Friday, November 6, 2009: 9:20 AM
Charolais (Camino Real Hotel)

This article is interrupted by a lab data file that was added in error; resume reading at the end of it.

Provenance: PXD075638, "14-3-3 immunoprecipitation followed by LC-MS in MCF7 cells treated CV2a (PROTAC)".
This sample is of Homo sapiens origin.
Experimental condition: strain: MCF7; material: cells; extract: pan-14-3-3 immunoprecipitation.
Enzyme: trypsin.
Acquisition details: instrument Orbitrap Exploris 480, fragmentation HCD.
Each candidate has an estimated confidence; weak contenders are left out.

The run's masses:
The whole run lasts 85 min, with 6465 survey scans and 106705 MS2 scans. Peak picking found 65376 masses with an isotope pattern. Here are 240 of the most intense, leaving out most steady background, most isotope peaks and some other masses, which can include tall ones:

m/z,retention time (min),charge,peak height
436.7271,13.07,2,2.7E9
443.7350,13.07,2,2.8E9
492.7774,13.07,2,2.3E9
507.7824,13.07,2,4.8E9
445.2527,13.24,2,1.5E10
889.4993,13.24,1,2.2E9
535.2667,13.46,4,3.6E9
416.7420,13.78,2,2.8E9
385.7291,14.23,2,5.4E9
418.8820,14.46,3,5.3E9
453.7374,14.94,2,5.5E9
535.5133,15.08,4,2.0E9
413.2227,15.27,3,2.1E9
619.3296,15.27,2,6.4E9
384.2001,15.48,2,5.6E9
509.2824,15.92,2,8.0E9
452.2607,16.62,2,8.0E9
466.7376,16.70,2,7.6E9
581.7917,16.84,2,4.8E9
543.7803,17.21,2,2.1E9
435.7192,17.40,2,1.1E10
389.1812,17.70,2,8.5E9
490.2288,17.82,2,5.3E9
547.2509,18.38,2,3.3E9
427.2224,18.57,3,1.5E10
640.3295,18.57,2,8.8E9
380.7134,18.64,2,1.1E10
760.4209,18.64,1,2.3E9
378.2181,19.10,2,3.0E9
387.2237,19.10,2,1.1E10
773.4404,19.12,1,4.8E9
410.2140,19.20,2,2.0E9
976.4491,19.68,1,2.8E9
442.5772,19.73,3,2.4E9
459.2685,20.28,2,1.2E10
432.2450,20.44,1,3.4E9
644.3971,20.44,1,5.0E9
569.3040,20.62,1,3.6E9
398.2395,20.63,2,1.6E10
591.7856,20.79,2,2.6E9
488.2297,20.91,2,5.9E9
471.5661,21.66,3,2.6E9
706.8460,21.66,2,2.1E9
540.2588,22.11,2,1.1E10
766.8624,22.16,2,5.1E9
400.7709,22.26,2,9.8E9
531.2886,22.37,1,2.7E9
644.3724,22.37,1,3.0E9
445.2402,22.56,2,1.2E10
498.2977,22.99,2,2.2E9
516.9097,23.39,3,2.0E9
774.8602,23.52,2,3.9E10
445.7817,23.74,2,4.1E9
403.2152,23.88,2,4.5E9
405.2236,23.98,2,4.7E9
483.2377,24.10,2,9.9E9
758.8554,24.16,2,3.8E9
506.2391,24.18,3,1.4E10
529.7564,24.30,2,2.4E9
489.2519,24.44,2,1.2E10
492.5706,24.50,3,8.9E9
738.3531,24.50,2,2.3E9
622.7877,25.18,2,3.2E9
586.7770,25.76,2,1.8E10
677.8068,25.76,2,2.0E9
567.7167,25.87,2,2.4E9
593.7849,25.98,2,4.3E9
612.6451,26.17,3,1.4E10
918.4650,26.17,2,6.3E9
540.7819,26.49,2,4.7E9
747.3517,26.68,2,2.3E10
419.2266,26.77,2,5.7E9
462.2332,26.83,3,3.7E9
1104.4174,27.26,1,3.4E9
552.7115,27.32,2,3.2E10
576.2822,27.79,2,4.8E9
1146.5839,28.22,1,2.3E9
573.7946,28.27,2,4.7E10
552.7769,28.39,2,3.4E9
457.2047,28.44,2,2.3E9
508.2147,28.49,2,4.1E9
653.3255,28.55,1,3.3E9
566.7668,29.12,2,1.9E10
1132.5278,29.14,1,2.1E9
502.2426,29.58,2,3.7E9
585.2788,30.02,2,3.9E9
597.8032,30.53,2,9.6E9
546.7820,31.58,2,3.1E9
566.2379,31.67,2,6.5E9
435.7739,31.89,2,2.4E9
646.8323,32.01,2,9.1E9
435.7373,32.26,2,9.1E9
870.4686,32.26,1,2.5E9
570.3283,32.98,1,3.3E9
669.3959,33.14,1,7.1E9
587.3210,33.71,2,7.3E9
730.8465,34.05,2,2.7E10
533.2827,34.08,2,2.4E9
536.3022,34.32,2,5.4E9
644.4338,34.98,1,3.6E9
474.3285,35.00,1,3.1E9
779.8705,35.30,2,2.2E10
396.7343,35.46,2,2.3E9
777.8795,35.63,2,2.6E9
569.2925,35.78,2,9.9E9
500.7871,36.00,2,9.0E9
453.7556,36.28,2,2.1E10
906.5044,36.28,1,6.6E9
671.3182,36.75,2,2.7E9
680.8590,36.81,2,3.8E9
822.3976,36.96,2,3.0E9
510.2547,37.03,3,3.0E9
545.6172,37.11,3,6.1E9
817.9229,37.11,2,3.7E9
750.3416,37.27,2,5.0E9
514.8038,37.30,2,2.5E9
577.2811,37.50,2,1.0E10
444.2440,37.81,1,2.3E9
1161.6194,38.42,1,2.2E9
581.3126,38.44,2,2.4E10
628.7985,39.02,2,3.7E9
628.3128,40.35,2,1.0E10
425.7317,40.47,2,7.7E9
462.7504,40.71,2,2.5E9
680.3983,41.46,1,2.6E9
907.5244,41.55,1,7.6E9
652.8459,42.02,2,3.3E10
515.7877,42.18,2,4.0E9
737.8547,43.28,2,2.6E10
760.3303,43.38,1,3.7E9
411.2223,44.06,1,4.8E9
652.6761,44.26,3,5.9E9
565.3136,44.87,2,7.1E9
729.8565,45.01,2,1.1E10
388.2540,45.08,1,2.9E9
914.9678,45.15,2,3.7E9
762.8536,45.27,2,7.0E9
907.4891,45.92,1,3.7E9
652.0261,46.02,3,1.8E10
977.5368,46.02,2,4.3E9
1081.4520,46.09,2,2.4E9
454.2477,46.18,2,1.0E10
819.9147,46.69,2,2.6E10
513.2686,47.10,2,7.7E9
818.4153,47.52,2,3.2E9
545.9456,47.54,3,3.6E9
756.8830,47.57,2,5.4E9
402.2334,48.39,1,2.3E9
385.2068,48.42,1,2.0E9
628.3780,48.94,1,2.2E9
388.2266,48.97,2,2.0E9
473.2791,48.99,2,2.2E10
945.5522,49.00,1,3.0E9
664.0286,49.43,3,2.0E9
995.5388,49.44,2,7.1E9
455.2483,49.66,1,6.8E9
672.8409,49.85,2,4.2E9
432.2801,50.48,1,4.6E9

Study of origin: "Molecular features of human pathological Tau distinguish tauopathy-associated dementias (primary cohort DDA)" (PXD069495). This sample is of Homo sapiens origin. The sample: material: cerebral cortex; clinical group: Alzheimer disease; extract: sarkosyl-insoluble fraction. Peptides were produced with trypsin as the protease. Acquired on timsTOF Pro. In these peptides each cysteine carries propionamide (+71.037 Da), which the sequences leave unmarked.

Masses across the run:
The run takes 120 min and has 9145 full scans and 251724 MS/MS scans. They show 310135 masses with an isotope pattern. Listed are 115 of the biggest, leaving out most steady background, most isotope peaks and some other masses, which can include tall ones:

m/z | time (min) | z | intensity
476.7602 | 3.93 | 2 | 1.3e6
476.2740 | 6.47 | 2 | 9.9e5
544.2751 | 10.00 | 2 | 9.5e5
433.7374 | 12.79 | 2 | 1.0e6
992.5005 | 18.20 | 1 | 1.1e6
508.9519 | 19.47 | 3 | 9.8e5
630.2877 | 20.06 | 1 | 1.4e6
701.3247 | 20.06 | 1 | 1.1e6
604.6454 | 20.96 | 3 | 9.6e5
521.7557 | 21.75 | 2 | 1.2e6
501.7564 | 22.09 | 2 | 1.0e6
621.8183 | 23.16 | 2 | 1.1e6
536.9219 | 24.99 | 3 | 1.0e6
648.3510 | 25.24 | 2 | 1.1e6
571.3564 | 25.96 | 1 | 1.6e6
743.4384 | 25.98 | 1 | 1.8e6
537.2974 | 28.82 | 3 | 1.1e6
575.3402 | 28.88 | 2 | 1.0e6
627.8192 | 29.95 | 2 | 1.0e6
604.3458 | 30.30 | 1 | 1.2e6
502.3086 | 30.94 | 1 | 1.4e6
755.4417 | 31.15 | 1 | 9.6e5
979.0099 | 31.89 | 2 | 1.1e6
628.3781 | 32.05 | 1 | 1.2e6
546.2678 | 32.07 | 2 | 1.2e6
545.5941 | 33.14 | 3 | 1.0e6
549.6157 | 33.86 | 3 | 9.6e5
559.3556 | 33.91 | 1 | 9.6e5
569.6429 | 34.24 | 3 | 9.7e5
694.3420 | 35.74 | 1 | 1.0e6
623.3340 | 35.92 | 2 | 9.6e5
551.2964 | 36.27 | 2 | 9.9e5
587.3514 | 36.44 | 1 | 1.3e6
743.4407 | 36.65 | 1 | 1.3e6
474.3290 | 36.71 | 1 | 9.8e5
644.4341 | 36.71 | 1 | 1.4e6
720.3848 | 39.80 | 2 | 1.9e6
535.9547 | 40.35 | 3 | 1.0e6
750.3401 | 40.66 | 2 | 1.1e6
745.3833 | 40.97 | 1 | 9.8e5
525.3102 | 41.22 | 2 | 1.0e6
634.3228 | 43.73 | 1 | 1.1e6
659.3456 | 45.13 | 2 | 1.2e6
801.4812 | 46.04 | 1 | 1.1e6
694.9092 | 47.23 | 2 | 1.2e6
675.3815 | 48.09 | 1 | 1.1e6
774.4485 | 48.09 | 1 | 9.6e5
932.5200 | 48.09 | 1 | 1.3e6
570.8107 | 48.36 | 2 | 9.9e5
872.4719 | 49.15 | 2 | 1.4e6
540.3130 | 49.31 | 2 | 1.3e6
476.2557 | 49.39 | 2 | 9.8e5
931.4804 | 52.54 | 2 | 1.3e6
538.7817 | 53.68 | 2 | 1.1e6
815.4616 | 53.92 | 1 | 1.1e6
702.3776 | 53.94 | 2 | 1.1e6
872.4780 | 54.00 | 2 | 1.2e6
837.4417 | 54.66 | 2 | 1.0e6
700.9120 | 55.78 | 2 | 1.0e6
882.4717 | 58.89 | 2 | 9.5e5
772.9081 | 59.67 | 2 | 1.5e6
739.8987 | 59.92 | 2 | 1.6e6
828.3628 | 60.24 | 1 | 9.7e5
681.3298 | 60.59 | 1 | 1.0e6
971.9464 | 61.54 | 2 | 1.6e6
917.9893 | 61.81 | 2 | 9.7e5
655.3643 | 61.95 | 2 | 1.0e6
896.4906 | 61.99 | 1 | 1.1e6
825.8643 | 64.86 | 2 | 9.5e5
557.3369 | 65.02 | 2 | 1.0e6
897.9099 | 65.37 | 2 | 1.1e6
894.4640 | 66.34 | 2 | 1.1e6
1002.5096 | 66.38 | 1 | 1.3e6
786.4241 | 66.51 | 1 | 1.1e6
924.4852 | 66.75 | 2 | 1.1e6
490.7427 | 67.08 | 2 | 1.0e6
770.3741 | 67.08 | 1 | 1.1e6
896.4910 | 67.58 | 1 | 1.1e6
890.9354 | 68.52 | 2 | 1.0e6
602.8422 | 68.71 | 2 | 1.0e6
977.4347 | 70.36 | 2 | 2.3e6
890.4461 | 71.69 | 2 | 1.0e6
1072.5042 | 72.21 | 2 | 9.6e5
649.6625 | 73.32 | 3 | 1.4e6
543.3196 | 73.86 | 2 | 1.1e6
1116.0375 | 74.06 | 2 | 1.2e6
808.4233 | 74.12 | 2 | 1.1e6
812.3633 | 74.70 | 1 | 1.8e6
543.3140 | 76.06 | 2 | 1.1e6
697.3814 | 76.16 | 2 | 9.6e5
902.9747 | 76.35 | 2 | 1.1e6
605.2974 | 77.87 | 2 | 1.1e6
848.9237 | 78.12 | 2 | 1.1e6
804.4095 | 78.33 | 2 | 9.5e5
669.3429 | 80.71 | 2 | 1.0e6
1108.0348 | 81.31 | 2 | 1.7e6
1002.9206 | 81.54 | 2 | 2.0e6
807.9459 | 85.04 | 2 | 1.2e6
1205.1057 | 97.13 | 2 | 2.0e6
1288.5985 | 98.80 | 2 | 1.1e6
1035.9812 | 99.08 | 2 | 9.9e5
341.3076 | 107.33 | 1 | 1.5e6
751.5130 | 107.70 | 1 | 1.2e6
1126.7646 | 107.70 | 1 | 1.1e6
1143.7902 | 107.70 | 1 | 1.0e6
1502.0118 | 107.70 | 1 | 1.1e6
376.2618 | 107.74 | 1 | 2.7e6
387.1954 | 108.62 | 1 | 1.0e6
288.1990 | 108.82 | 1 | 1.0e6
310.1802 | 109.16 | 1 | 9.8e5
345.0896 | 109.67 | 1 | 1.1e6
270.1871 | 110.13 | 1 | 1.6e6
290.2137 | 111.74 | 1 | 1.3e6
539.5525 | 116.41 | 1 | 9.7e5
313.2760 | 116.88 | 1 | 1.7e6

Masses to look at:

Airborne particles can potentially affect climate by absorbing or scattering atmospheric radiation. A key variable describing the radiative effects of aerosols is the single scatter albedo, which is the ratio of the scatter coefficient (bscat) and the extinction coefficient (bext). Our group has previously pioneered a novel measurement method termed the albedometer. It employs cavity ring-down spectroscopy (CRDS) to measure aerosol bext and integrating sphere nephelometry to measure bscat on dispersed particles at concentrations typically encountered in the atmosphere. We have recently implemented several modifications to the original instrument which has allowed > 30 fold improvement in instrument response time while not sacrificing sensitivity. Instrument performance has been characterized by combining electrostatic particle sizing, optical measurements, and particle counting. Measured scattering cross sections have been compared with Mie cross-sections for sub-micron particles of ammonium sulfate. These experiments allow direct validation of measurement accuracy while clarifying the effects of nephelometer truncation error.